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WASHINGTON was always amusing, but in 1900, as in 1800, its chief interest lay in its distance from New York. The movement of New York had become planetary -- beyond control -- while the task of Washington, in 1900 as in 1800, was to control it. The success of Washington in the past century promised ill for its success in the next.
To a student who had passed the best years of his life in pondering over the political philosophy of Jefferson, Gallatin, and Madison, the problem that Roosevelt took in hand seemed alive with historical interest, but it would need at least another half-century to show its results. As yet, one could not measure the forces or their arrangement; the forces had not even aligned themselves except in foreign affairs; and there one turned to seek the channel of wisdom as naturally as though Washington did not exist. The President could do nothing effectual in foreign affairs, but at least he could see something of the field.
Hay had reached the summit of his career, and saw himself on the edge of wreck. Committed to the task of keeping China "open," he saw China about to be shut. Almost alone in the world, he represented the "open door," and could not escape being crushed by it. Yet luck had been with him in full tide. Though Sir Julian Pauncefote had died in May, 1902, after carrying out tasks that filled an ex-private secretary of 1861 with open-mouthed astonishment, Hay had been helped by the appointment of Michael Herbert as his successor, who counted for double the value of an ordinary diplomat. To reduce friction is the chief use of friendship, and in politics the loss by friction is outrageous. To Herbert and his wife, the small knot of houses that seemed to give a vague unity to foreign affairs opened their doors and their hearts, for the Herberts were already at home there; and this personal sympathy prolonged Hay's life, for it not only eased the effort of endurance, but it also led directly to a revolution in Germany. Down to that moment, the Kaiser, rightly or wrongly, had counted as the ally of the Czar in all matters relating to the East. Holleben and Cassini were taken to be a single force in Eastern affairs, and this supposed alliance gave Hay no little anxiety and some trouble. Suddenly Holleben, who seemed to have had no thought but to obey with almost agonized anxiety the least hint of the Kaiser's will, received a telegram ordering him to pretext illness and come home, which he obeyed within four-and-twenty hours. The ways of the German Foreign Office had been always abrupt, not to say ruthless, towards its agents, and yet commonly some discontent had been shown as excuse; but, in this case, no cause was guessed for Holleben's disgrace except the Kaiser's wish to have a personal representative at Washington. Breaking down all precedent, he sent Speck von Sternburg to counterbalance Herbert.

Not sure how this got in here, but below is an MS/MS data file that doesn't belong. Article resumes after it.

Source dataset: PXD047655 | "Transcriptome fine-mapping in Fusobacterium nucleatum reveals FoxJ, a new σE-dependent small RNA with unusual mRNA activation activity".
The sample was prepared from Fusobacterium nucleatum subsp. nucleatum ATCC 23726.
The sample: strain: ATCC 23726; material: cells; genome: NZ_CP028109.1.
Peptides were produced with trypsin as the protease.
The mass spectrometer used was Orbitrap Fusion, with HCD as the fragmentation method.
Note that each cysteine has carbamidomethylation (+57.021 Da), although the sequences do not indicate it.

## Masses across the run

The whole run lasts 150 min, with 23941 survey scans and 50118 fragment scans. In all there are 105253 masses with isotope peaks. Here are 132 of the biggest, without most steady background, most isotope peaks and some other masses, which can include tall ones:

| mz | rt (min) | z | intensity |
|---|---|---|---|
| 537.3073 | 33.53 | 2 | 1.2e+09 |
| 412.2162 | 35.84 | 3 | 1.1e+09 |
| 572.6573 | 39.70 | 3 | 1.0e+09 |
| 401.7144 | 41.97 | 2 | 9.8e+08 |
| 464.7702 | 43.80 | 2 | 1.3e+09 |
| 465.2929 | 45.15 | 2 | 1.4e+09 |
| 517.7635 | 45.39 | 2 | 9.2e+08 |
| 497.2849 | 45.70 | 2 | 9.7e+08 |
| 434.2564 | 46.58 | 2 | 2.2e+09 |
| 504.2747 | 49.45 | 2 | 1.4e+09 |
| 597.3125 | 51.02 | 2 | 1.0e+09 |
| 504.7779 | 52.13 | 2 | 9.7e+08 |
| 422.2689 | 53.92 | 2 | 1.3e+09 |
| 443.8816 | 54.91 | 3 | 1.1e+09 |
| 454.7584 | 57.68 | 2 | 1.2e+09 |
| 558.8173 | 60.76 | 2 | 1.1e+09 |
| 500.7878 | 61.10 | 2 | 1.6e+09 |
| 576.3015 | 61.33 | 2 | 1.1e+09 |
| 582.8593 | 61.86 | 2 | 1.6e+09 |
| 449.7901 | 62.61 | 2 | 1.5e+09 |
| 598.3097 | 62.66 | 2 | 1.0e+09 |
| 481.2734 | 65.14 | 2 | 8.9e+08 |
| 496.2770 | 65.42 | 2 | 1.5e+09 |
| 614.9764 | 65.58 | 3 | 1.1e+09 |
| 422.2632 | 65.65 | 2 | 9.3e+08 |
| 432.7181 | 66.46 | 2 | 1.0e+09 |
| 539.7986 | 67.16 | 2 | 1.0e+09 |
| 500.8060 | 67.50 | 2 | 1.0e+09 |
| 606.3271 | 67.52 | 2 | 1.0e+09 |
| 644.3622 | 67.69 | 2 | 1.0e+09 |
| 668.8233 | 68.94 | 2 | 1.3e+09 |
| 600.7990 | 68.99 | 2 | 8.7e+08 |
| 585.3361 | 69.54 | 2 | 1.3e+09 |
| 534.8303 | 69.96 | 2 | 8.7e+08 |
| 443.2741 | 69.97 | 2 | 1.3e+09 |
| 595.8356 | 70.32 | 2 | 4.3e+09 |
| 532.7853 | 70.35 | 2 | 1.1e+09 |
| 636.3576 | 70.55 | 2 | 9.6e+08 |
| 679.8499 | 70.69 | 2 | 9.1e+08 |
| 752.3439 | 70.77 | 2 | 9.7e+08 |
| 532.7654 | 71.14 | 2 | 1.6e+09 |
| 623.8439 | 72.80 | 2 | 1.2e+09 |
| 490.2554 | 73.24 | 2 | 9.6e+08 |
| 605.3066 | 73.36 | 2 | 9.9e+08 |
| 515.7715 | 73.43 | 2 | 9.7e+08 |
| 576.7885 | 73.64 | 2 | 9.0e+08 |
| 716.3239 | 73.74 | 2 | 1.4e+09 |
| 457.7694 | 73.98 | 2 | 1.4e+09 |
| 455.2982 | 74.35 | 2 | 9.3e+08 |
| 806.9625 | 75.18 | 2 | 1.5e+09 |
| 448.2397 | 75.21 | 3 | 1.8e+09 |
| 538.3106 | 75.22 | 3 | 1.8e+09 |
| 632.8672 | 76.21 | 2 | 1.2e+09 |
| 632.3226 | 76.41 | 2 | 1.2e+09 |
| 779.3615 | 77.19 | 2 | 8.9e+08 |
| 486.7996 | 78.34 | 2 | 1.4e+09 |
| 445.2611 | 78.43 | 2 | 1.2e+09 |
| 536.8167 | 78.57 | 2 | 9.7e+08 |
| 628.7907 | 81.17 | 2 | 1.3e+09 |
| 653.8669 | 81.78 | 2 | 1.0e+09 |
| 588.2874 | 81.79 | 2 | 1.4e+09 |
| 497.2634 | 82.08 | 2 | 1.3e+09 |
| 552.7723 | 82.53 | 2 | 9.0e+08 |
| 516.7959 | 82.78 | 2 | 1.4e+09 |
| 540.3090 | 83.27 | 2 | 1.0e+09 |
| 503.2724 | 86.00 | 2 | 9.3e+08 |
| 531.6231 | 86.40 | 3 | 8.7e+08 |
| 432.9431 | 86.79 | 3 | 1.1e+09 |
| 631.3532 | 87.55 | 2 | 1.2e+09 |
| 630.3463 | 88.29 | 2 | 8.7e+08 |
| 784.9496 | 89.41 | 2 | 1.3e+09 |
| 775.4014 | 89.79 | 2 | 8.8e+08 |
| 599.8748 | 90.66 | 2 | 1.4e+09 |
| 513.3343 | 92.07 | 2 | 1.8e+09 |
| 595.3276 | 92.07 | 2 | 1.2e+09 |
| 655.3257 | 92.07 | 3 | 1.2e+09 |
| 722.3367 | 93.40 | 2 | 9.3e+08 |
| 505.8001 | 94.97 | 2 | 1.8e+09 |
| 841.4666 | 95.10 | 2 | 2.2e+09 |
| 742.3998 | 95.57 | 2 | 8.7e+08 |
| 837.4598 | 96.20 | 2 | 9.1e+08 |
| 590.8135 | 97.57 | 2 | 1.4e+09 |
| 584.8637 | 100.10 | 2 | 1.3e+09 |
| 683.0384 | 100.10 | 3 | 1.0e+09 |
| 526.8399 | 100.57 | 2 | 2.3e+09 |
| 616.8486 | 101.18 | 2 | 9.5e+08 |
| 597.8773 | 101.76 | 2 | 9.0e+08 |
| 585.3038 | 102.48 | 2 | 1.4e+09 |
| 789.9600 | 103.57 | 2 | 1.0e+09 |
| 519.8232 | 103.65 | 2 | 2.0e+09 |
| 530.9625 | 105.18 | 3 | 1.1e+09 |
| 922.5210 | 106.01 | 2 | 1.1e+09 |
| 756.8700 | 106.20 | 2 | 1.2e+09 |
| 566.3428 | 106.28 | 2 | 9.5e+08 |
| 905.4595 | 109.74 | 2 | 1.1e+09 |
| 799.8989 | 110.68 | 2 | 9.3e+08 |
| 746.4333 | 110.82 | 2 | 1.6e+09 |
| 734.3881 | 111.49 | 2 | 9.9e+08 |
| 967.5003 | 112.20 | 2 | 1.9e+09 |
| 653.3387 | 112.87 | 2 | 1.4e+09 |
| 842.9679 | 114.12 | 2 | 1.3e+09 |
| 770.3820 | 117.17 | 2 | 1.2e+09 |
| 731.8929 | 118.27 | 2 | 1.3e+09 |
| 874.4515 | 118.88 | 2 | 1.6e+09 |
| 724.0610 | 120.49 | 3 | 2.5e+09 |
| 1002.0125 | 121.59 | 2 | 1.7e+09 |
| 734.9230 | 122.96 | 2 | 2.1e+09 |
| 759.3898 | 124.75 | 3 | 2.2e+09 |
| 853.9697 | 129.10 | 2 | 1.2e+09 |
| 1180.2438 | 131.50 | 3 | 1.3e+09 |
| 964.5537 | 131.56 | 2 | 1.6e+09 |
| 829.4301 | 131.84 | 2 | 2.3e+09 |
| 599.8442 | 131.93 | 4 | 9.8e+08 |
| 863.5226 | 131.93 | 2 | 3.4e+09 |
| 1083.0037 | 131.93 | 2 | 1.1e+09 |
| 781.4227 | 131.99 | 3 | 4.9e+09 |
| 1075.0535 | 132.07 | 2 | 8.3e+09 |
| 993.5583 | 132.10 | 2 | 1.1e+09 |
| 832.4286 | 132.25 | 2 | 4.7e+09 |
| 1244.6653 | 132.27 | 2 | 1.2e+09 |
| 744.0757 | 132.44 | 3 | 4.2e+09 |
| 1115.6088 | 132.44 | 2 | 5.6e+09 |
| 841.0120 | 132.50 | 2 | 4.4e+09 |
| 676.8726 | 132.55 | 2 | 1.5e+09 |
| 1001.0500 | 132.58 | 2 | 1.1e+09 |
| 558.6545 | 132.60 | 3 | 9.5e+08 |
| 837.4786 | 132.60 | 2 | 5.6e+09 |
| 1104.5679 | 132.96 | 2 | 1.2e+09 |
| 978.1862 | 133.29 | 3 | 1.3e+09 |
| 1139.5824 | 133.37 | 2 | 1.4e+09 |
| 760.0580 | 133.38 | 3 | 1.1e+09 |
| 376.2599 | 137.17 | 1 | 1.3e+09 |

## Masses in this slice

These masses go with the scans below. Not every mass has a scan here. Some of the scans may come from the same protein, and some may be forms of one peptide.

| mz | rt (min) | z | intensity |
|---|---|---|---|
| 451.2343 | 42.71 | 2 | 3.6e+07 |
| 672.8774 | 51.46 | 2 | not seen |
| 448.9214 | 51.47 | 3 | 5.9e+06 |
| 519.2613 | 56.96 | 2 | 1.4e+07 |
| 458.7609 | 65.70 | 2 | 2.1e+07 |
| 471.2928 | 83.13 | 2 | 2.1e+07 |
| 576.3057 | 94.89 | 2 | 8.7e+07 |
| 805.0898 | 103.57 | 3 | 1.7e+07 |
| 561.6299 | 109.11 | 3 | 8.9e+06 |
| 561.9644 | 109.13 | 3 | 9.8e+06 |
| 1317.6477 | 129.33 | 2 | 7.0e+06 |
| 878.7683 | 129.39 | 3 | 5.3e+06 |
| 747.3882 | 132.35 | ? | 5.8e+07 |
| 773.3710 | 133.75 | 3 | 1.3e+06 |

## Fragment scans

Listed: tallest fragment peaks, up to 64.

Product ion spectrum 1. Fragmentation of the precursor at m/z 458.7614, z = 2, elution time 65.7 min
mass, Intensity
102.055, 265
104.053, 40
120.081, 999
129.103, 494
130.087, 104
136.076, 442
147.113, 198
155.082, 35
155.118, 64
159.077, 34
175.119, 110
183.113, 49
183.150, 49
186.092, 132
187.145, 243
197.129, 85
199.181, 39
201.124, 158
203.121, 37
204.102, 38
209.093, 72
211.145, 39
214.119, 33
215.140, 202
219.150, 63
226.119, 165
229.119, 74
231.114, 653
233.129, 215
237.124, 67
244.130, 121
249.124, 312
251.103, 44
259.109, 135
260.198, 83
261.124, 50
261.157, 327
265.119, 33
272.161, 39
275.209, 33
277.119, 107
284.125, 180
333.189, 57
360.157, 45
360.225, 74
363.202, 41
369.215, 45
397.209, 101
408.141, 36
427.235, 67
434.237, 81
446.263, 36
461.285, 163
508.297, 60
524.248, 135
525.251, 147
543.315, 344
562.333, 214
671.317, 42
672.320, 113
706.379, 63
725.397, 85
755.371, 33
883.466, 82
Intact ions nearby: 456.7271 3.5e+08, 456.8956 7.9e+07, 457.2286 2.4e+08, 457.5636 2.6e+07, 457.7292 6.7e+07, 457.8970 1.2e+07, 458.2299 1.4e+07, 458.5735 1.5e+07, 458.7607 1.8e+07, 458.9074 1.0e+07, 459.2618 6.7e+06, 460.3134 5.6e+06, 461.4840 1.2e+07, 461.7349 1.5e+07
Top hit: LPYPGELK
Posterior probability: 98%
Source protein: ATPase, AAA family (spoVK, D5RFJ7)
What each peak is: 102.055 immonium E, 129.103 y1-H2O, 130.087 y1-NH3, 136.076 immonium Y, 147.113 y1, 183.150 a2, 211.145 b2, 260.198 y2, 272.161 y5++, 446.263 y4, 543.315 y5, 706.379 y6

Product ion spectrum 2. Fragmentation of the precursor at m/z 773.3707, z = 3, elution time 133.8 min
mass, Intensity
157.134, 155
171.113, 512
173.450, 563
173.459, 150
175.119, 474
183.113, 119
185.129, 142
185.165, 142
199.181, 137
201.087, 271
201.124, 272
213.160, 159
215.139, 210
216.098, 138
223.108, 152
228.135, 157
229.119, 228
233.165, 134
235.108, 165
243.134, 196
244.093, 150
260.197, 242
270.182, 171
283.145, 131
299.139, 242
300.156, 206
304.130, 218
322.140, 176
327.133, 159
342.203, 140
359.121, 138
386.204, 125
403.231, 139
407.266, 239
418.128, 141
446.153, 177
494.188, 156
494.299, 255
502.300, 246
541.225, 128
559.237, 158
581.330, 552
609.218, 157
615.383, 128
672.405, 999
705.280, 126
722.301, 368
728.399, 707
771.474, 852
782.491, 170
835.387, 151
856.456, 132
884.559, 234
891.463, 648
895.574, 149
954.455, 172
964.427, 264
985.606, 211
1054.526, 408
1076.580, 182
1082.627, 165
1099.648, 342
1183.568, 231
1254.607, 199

Welcome as Speck was in the same social intimacy, and valuable as his presence was to Hay, the personal gain was trifling compared with the political. Of Hay's official tasks, one knew no more than any newspaper reporter did, but of one's own diplomatic education the successive steps had become strides. The scholar was studying, not on Hay's account, but on his own. He had seen Hay, in 1898, bring England into his combine; he had seen the steady movement which was to bring France back into an Atlantic system; and now he saw suddenly the dramatic swing of Germany towards the west -- the movement of all others nearest mathematical certainty. Whether the Kaiser meant it or not, he gave the effect of meaning to assert his independence of Russia, and to Hay this change of front had enormous value. The least was that it seemed to isolate Cassini, and unmask the Russian movement which became more threatening every month as the Manchurian scheme had to be revealed.
Of course the student saw whole continents of study opened to him by the Kaiser's coup d'etat. Carefully as he had tried to follow the Kaiser's career, he had never suspected such refinement of policy, which raised his opinion of the Kaiser's ability to the highest point, and altogether upset the centre of statesmanship. That Germany could be so quickly detached from separate objects and brought into an Atlantic system seemed a paradox more paradoxical than any that one's education had yet offered, though it had offered little but paradox. If Germany could be held there, a century of friction would be saved. No price would be too great for such an object; although no price could probably be wrung out of Congress as equivalent for it. The Kaiser, by one personal act of energy, freed Hay's hands so completely that he saw his problems simplified to Russia alone.
Naturally Russia was a problem ten times as difficult. The history of Europe for two hundred years had accomplished little but to state one or two sides of the Russian problem. One's year of Berlin in youth, though it taught no Civil Law, had opened one's eyes to the Russian enigma, and both German and French historians had labored over its proportions with a sort of fascinated horror. Germany, of all countries, was most vitally concerned in it; but even a cave-dweller in La Fayette Square, seeking only a measure of motion since the Crusades, saw before his eyes, in the spring of 1903, a survey of future order or anarchy that would exhaust the power of his telescopes and defy the accuracy of his theodolites.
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The Education of Henry Adams -by- Henry Adams